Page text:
Man charged with smuggling cocaine in shoes
COLUMBUS, Ohio ” Federal investigators say three brothers shipped cocaine from Mexico to the United States using dozens of young men and women who stuffed drug packets into their shoes.
As the perpetrators got bolder, the shoes got bigger.
“They have young girls with size 13 shoes who could barely walk in them, and it drew attention,” said Robyn Jones Hahnert, an assistant U.S. Attorney.
On Friday, one of the brothers, Duane Seawell, was to be sentenced in federal court in Columbus after pleading guilty in July to money laundering and two counts of shipping cocaine into the United States.
Seawell is the first of the brothers to be convicted in a multimillion dollar plot that prosecutors say extended from Belize through Mexico to cities across the United States, including Columbus, Houston, Dallas, New Orleans and Lakeland, Fla.
Mark Seawell was taken into custody in Belize in February and is awaiting extradition. Gary Seawell is at large.
Prosecutors say the drug dealing began in the mid-1990s when the three brothers were living in the United States, and the trio hired couriers to drive marijuana from Texas to Ohio or would mail it to various addresses in Ohio.
In 1996, the brothers started shipping cocaine into the United States in tennis shoes, according to the government.
In Columbus, Gary Seawell would recruit the couriers, usually young people in their early to mid-20s promised $1,000 and a free trip to Cancun, Mexico, in exchange for transporting the drugs, investigators said.
“Young and naive” was the explanation one defendant, Christopher Lewis of Columbus, gave authorities after his arrest. Lewis was sentenced to seven years in prison earlier this year on charges of conspiracy to distribute drugs and money laundering.
In Belize, Duane Seawell would arrange for accomplices to meet the couriers in Chetamul, Mexico, just across the border from Belize, and provide the cocaine-filled shoes, the government said.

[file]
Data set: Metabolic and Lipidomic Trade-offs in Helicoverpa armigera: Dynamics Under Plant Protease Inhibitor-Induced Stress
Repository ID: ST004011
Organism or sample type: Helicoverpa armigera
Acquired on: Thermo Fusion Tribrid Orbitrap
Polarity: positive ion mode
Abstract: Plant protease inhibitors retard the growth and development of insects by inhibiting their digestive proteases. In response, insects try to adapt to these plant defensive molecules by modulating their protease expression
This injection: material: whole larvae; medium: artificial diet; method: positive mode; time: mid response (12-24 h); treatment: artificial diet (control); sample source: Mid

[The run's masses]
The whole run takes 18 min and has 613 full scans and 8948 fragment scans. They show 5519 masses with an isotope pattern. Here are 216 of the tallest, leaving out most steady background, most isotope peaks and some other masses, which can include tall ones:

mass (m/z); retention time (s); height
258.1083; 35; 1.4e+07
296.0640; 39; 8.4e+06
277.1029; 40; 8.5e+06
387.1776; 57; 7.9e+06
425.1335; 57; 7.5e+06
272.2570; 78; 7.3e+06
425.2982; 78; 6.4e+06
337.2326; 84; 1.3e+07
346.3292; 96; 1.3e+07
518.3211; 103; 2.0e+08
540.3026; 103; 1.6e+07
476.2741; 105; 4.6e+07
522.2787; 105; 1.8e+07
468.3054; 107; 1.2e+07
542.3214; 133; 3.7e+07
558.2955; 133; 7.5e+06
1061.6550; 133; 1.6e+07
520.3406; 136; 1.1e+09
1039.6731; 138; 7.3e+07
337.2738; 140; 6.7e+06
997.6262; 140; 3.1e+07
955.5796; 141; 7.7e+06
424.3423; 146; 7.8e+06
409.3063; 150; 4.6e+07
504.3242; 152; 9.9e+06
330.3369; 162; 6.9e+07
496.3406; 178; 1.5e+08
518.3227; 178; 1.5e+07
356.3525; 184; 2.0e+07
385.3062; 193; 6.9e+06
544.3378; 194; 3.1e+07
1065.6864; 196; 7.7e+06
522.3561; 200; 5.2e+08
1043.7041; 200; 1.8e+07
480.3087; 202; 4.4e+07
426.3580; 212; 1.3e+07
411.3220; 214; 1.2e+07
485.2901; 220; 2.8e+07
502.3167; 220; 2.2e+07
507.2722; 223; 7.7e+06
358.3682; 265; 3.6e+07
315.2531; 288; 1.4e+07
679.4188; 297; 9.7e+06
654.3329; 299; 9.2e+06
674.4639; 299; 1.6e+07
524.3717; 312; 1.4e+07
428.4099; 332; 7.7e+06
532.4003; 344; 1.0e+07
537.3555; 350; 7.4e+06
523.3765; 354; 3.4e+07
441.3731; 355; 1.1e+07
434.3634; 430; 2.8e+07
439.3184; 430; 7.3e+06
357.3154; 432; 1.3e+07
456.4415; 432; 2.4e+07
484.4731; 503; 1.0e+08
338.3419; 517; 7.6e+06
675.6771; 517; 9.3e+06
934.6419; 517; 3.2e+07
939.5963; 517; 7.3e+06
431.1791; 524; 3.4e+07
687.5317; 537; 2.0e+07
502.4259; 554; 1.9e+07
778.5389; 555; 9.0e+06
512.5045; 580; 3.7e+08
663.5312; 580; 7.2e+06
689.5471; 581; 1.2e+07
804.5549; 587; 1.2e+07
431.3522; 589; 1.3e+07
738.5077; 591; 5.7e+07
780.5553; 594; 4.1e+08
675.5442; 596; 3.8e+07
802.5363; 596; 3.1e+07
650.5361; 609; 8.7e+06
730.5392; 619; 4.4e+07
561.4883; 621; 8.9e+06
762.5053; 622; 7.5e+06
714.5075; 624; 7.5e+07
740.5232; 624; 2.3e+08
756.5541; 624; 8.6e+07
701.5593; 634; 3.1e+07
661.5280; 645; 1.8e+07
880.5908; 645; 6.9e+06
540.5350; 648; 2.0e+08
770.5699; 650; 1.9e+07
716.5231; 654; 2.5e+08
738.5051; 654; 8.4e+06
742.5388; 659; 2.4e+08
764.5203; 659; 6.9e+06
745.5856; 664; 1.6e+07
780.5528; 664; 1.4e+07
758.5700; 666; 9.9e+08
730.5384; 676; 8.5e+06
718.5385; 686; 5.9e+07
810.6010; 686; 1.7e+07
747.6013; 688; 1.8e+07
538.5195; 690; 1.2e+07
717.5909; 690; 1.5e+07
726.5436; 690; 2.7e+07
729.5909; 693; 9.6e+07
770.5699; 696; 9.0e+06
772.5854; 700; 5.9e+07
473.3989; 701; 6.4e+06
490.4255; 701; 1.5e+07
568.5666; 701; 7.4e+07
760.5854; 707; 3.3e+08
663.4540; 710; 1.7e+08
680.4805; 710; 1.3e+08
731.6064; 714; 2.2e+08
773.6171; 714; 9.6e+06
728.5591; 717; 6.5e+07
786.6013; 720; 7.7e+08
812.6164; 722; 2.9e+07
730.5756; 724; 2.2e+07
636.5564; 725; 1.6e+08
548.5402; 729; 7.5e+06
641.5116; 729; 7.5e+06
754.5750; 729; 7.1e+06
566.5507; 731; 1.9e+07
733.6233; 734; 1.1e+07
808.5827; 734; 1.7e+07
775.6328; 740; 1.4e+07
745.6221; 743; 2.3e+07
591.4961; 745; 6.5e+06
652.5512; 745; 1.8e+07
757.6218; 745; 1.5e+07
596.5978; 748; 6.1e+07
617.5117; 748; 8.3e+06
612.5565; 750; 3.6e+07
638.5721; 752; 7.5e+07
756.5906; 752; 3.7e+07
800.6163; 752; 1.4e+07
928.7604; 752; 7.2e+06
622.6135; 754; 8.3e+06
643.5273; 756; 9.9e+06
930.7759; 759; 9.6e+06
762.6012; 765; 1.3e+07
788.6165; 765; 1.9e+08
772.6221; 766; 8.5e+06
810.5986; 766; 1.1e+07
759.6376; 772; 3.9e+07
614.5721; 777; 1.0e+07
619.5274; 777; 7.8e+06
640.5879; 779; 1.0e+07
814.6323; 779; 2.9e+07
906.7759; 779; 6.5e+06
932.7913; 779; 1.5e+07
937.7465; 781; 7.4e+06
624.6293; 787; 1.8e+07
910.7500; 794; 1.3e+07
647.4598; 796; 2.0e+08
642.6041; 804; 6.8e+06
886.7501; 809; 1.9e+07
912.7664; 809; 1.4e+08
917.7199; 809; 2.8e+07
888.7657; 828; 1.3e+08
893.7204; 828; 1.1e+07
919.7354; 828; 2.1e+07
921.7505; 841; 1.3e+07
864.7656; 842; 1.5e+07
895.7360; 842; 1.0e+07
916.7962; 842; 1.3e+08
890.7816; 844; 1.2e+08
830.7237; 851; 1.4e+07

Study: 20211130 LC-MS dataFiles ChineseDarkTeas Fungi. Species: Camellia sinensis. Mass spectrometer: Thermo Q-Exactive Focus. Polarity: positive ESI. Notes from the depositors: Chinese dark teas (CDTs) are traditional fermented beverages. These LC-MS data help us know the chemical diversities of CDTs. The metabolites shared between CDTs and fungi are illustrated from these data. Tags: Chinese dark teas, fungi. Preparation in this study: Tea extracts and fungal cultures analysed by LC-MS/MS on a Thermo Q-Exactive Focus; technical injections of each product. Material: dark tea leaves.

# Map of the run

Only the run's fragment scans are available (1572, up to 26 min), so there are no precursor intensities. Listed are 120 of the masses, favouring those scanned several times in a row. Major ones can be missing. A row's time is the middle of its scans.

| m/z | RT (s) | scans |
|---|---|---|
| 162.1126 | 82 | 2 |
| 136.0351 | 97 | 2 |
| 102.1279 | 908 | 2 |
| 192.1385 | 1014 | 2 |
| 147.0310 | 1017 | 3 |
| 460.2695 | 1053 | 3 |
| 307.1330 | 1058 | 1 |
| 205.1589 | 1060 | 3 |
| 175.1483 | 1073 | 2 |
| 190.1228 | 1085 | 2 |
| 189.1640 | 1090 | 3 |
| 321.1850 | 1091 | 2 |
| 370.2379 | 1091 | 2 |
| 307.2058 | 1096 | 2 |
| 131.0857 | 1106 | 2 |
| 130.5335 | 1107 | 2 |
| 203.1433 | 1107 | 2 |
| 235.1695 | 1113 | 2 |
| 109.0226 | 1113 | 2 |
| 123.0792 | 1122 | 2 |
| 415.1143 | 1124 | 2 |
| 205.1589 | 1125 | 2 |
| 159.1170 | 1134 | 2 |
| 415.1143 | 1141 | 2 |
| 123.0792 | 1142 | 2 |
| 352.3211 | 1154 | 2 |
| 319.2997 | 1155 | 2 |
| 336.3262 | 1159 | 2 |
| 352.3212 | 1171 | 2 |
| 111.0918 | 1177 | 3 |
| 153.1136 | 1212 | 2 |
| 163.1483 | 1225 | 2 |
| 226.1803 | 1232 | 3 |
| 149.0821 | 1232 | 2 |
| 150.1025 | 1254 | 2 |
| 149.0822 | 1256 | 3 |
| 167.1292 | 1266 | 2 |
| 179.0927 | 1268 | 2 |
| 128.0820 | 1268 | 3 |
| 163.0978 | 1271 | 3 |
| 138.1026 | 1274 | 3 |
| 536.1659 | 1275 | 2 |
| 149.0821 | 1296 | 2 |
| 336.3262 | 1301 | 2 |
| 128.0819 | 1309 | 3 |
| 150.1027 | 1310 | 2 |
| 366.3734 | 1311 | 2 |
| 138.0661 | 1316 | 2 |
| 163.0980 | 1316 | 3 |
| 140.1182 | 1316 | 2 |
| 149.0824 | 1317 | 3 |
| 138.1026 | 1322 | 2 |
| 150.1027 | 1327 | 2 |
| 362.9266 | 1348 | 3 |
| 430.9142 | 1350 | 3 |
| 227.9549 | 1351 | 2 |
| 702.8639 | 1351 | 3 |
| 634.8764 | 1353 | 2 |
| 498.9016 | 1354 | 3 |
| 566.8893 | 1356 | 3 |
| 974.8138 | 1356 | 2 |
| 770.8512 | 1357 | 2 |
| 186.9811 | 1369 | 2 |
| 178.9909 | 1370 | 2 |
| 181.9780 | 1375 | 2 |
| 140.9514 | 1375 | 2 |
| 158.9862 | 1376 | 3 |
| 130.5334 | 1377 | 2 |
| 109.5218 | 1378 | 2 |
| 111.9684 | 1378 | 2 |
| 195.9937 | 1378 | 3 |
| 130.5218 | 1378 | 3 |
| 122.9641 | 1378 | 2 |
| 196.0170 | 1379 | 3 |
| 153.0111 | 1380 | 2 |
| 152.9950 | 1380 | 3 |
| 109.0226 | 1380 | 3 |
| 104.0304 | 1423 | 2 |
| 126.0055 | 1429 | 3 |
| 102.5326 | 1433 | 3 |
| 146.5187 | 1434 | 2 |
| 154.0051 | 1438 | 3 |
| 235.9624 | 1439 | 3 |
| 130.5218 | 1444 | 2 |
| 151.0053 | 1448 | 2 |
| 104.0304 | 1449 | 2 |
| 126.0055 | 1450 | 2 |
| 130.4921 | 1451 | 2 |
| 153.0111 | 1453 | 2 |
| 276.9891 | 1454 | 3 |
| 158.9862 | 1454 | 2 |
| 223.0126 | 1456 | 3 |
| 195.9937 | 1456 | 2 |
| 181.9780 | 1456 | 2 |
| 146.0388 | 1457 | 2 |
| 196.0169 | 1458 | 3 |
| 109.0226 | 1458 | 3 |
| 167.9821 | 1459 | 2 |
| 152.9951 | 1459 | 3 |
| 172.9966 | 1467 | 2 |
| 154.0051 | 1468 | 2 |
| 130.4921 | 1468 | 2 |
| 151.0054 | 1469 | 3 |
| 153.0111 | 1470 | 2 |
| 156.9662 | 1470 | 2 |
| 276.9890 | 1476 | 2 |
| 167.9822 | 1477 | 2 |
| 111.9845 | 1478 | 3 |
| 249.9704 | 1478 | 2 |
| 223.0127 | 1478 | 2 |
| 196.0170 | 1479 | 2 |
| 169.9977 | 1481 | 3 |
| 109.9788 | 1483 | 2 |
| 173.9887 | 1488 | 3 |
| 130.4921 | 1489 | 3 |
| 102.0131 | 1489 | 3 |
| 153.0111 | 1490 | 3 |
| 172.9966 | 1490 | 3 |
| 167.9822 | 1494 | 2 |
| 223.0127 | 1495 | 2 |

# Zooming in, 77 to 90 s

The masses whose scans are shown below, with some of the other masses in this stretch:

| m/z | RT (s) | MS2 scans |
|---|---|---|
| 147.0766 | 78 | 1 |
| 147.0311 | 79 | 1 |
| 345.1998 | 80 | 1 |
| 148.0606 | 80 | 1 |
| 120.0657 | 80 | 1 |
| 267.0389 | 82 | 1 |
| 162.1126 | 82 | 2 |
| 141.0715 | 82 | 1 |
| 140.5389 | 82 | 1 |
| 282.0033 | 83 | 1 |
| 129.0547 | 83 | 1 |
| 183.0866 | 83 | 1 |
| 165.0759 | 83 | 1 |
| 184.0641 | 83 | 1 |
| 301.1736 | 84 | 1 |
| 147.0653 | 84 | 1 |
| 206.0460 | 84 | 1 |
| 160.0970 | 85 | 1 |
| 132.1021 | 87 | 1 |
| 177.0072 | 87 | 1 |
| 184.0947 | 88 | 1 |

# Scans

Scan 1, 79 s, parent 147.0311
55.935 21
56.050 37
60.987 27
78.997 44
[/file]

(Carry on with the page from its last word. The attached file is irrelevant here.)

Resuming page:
In Houston, Mark Seawell is accused of arranging for chaperones to meet the couriers in Houston and Cancun, Mexico, and make sure they ” and their deliveries ” made it to Columbus.
Investigators say money from the drug deals were sent to the brothers through wire transfers, carried by hand by couriers or shipped in coolers sent through the mail.
Federal agents documented $1 million in wire transfers alone and estimate millions more based on the cash shipments.
Barney Clark, a criminal investigator with the Internal Revenue Service, stumbled onto the alleged scheme in 1996 while doing routine checks of Western Union money transfers. He started noticing repeat transfers from Columbus to Houston and thought something was up.
The government opened its file in 1996, the first indictments were issued in 1997 and dozens of prosecutions of the couriers followed quickly. But Mark and Gary Seawell fled the country before they could be arrested.
Duane Seawell, 34, faces 14 to 21 years in prison under federal sentencing guidelines. Prosecutors are pushing for a tough sentence, arguing Seawell was in charge of the Belize end of the operation and oversaw a network of dozens involved in shipping millions of dollars in illegal drugs into the United States.
Seawell maintains he’s a first-time offender who deserves a lower sentence because he played a relatively minor role in the scheme.
While Duane Seawell managed a handful of people in Belize, his brothers were the ringleaders who formed the entire conspiracy, his attorney, Diane Menashe, said. Mark and Gary “recruited individuals to further the conspiracy, and one of the individuals they recruited was Duane,” she said.